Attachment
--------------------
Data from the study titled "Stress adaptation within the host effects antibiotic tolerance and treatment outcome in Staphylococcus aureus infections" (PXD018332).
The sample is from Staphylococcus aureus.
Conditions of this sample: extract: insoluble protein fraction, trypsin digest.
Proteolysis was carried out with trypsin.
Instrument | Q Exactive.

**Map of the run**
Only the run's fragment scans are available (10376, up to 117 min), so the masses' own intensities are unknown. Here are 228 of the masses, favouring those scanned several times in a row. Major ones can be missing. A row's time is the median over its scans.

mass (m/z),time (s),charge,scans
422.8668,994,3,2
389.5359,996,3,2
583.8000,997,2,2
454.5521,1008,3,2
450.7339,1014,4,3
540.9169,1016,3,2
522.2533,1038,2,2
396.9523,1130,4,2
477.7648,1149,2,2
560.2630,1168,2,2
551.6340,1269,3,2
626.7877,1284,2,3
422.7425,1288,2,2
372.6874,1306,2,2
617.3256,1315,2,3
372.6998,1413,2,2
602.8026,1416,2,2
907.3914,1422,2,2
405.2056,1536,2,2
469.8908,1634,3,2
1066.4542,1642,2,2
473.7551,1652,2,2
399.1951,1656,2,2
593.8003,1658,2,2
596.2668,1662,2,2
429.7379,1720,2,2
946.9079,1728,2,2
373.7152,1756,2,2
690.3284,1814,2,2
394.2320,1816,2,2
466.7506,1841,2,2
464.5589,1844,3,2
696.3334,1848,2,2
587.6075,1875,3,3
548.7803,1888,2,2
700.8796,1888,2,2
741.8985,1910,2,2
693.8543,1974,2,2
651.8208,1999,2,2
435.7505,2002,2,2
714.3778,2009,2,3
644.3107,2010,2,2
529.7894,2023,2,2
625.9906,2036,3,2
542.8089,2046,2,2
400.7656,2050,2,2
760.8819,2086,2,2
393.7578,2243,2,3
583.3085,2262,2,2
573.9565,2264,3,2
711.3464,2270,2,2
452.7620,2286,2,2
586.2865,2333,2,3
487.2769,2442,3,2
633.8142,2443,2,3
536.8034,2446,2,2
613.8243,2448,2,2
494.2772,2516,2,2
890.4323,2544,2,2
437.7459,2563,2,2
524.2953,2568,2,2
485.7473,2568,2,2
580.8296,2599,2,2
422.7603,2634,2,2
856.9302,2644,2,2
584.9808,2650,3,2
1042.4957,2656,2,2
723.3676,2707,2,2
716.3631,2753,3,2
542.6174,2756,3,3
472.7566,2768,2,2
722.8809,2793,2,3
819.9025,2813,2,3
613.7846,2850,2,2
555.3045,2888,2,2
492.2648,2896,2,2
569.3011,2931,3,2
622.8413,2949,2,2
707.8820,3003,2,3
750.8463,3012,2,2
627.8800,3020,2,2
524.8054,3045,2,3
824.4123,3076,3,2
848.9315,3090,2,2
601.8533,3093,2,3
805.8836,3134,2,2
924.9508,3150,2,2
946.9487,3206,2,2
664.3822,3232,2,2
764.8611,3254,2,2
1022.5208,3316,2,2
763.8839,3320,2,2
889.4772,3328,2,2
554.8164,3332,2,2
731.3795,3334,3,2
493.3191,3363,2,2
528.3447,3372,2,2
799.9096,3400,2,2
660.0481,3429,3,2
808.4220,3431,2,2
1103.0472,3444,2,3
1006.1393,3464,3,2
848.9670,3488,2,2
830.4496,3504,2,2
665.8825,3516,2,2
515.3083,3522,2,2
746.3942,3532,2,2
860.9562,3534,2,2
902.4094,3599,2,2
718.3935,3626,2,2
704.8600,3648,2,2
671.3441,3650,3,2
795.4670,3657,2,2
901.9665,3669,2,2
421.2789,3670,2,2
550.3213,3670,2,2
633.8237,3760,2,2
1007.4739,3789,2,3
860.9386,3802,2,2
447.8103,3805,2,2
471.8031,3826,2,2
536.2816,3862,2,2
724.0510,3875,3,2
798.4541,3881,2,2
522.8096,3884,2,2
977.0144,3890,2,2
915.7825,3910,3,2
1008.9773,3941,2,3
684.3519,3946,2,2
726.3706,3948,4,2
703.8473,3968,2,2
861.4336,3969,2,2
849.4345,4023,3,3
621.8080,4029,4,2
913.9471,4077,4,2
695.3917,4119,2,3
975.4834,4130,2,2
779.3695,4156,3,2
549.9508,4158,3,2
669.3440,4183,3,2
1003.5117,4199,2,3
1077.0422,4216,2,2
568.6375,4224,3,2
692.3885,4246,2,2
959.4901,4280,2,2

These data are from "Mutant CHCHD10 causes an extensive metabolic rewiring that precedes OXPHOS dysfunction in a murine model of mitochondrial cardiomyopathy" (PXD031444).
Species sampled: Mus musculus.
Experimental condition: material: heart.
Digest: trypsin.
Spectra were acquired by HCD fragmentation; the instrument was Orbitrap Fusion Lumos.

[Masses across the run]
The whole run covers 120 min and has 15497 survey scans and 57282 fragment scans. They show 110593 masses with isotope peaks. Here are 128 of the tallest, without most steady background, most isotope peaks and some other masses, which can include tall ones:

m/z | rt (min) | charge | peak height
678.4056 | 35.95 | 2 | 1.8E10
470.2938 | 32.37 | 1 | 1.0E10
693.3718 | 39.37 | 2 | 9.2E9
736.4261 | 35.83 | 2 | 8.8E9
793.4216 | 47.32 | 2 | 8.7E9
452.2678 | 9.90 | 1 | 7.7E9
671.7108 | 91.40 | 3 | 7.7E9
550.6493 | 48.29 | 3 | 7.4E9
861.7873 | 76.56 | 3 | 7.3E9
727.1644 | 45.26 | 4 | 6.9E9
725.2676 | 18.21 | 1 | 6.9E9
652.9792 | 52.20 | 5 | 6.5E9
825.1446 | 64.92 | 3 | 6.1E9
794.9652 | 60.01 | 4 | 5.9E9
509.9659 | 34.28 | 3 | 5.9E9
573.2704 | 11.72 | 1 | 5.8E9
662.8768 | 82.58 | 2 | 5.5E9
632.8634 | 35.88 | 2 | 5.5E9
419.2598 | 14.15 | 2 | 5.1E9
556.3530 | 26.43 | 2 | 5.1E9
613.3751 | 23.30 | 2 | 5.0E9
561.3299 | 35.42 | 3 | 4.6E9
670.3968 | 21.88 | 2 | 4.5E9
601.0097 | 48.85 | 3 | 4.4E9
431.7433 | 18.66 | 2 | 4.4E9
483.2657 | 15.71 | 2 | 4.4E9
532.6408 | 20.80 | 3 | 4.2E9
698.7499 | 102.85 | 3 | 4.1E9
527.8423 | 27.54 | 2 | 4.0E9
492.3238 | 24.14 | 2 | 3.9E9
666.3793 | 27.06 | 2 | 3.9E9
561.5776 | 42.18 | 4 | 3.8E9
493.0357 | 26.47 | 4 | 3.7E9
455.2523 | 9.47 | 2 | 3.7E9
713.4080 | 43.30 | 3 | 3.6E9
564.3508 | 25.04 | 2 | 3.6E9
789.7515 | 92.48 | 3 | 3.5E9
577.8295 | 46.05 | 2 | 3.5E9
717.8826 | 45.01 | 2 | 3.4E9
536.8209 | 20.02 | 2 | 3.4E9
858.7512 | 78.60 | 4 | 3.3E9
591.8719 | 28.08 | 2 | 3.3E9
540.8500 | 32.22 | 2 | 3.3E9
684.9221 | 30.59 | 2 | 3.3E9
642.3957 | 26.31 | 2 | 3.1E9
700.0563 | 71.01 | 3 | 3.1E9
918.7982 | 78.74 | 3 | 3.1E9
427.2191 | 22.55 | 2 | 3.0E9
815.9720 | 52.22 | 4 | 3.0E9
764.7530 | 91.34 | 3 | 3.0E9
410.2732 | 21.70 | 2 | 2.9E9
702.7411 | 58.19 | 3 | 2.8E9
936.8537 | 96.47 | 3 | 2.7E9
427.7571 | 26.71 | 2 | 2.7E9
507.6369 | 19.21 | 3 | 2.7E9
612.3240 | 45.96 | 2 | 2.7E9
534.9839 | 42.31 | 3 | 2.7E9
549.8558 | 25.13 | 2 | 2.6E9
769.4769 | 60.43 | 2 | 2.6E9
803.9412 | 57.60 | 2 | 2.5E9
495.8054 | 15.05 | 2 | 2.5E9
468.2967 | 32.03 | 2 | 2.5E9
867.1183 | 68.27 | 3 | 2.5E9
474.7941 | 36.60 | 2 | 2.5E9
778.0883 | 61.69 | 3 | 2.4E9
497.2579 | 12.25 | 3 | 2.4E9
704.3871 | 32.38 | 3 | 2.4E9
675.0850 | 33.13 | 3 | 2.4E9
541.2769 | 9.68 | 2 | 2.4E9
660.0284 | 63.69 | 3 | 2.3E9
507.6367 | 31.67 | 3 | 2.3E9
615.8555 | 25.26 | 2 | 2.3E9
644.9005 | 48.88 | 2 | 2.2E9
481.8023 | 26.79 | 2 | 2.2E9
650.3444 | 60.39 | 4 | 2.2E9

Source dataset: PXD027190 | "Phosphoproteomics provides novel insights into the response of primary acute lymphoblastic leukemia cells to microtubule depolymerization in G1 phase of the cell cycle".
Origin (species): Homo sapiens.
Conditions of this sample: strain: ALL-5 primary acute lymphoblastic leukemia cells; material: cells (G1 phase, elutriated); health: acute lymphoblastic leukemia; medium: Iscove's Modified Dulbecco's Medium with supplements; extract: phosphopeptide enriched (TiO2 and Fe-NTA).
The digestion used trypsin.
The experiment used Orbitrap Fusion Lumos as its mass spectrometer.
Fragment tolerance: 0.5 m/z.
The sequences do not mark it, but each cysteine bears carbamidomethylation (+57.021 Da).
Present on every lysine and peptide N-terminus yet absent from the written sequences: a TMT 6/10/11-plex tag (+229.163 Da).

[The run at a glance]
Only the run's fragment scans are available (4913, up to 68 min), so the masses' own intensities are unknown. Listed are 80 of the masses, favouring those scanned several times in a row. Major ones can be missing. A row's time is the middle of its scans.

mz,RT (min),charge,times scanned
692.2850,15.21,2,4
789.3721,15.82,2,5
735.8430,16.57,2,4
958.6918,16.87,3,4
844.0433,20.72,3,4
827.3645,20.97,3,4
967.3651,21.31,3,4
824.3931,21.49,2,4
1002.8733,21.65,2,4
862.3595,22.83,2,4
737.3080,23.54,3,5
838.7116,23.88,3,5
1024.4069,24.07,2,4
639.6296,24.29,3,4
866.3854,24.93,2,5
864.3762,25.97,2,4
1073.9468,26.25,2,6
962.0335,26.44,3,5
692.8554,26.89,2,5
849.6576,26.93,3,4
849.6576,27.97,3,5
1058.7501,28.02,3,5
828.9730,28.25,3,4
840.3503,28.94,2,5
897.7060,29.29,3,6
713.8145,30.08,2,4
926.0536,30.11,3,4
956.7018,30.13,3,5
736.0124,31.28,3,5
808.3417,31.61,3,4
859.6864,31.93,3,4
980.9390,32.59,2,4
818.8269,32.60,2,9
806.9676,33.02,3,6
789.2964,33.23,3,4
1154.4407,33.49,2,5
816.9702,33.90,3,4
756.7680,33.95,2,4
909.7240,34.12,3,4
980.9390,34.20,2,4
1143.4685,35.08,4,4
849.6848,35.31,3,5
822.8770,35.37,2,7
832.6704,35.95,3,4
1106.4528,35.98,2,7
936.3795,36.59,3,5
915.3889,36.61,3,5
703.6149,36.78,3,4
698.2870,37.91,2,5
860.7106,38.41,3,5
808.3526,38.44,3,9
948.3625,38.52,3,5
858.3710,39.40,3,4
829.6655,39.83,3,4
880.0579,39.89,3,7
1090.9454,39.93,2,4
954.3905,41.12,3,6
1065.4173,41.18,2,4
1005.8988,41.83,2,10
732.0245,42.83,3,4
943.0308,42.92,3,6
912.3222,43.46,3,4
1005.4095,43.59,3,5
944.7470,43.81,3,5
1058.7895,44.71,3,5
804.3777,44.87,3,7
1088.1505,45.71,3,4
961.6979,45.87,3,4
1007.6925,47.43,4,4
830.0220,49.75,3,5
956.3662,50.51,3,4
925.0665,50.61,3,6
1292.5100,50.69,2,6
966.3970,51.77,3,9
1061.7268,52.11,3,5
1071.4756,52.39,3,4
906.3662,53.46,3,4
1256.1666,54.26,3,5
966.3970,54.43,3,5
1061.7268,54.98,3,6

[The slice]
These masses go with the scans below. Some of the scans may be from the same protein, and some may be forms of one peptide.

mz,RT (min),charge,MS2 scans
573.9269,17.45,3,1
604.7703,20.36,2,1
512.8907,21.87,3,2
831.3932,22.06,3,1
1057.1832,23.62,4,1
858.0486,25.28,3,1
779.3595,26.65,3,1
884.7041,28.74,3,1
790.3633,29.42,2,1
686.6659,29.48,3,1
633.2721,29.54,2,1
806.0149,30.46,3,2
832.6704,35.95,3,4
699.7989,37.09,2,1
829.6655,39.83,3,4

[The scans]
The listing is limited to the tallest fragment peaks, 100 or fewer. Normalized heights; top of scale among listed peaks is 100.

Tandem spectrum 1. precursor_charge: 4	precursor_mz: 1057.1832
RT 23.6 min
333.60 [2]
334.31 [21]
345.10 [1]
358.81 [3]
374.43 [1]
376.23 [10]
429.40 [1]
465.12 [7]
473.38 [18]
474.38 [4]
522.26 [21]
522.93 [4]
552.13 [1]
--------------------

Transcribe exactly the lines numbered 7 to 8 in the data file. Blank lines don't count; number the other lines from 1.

Only the run's fragment scans are available (10376, up to 117 min), so the masses' own intensities are unknown. Here are 228 of the masses, favouring those scanned several times in a row. Major ones can be missing. A row's time is the median over its scans.

mass (m/z),time (s),charge,scans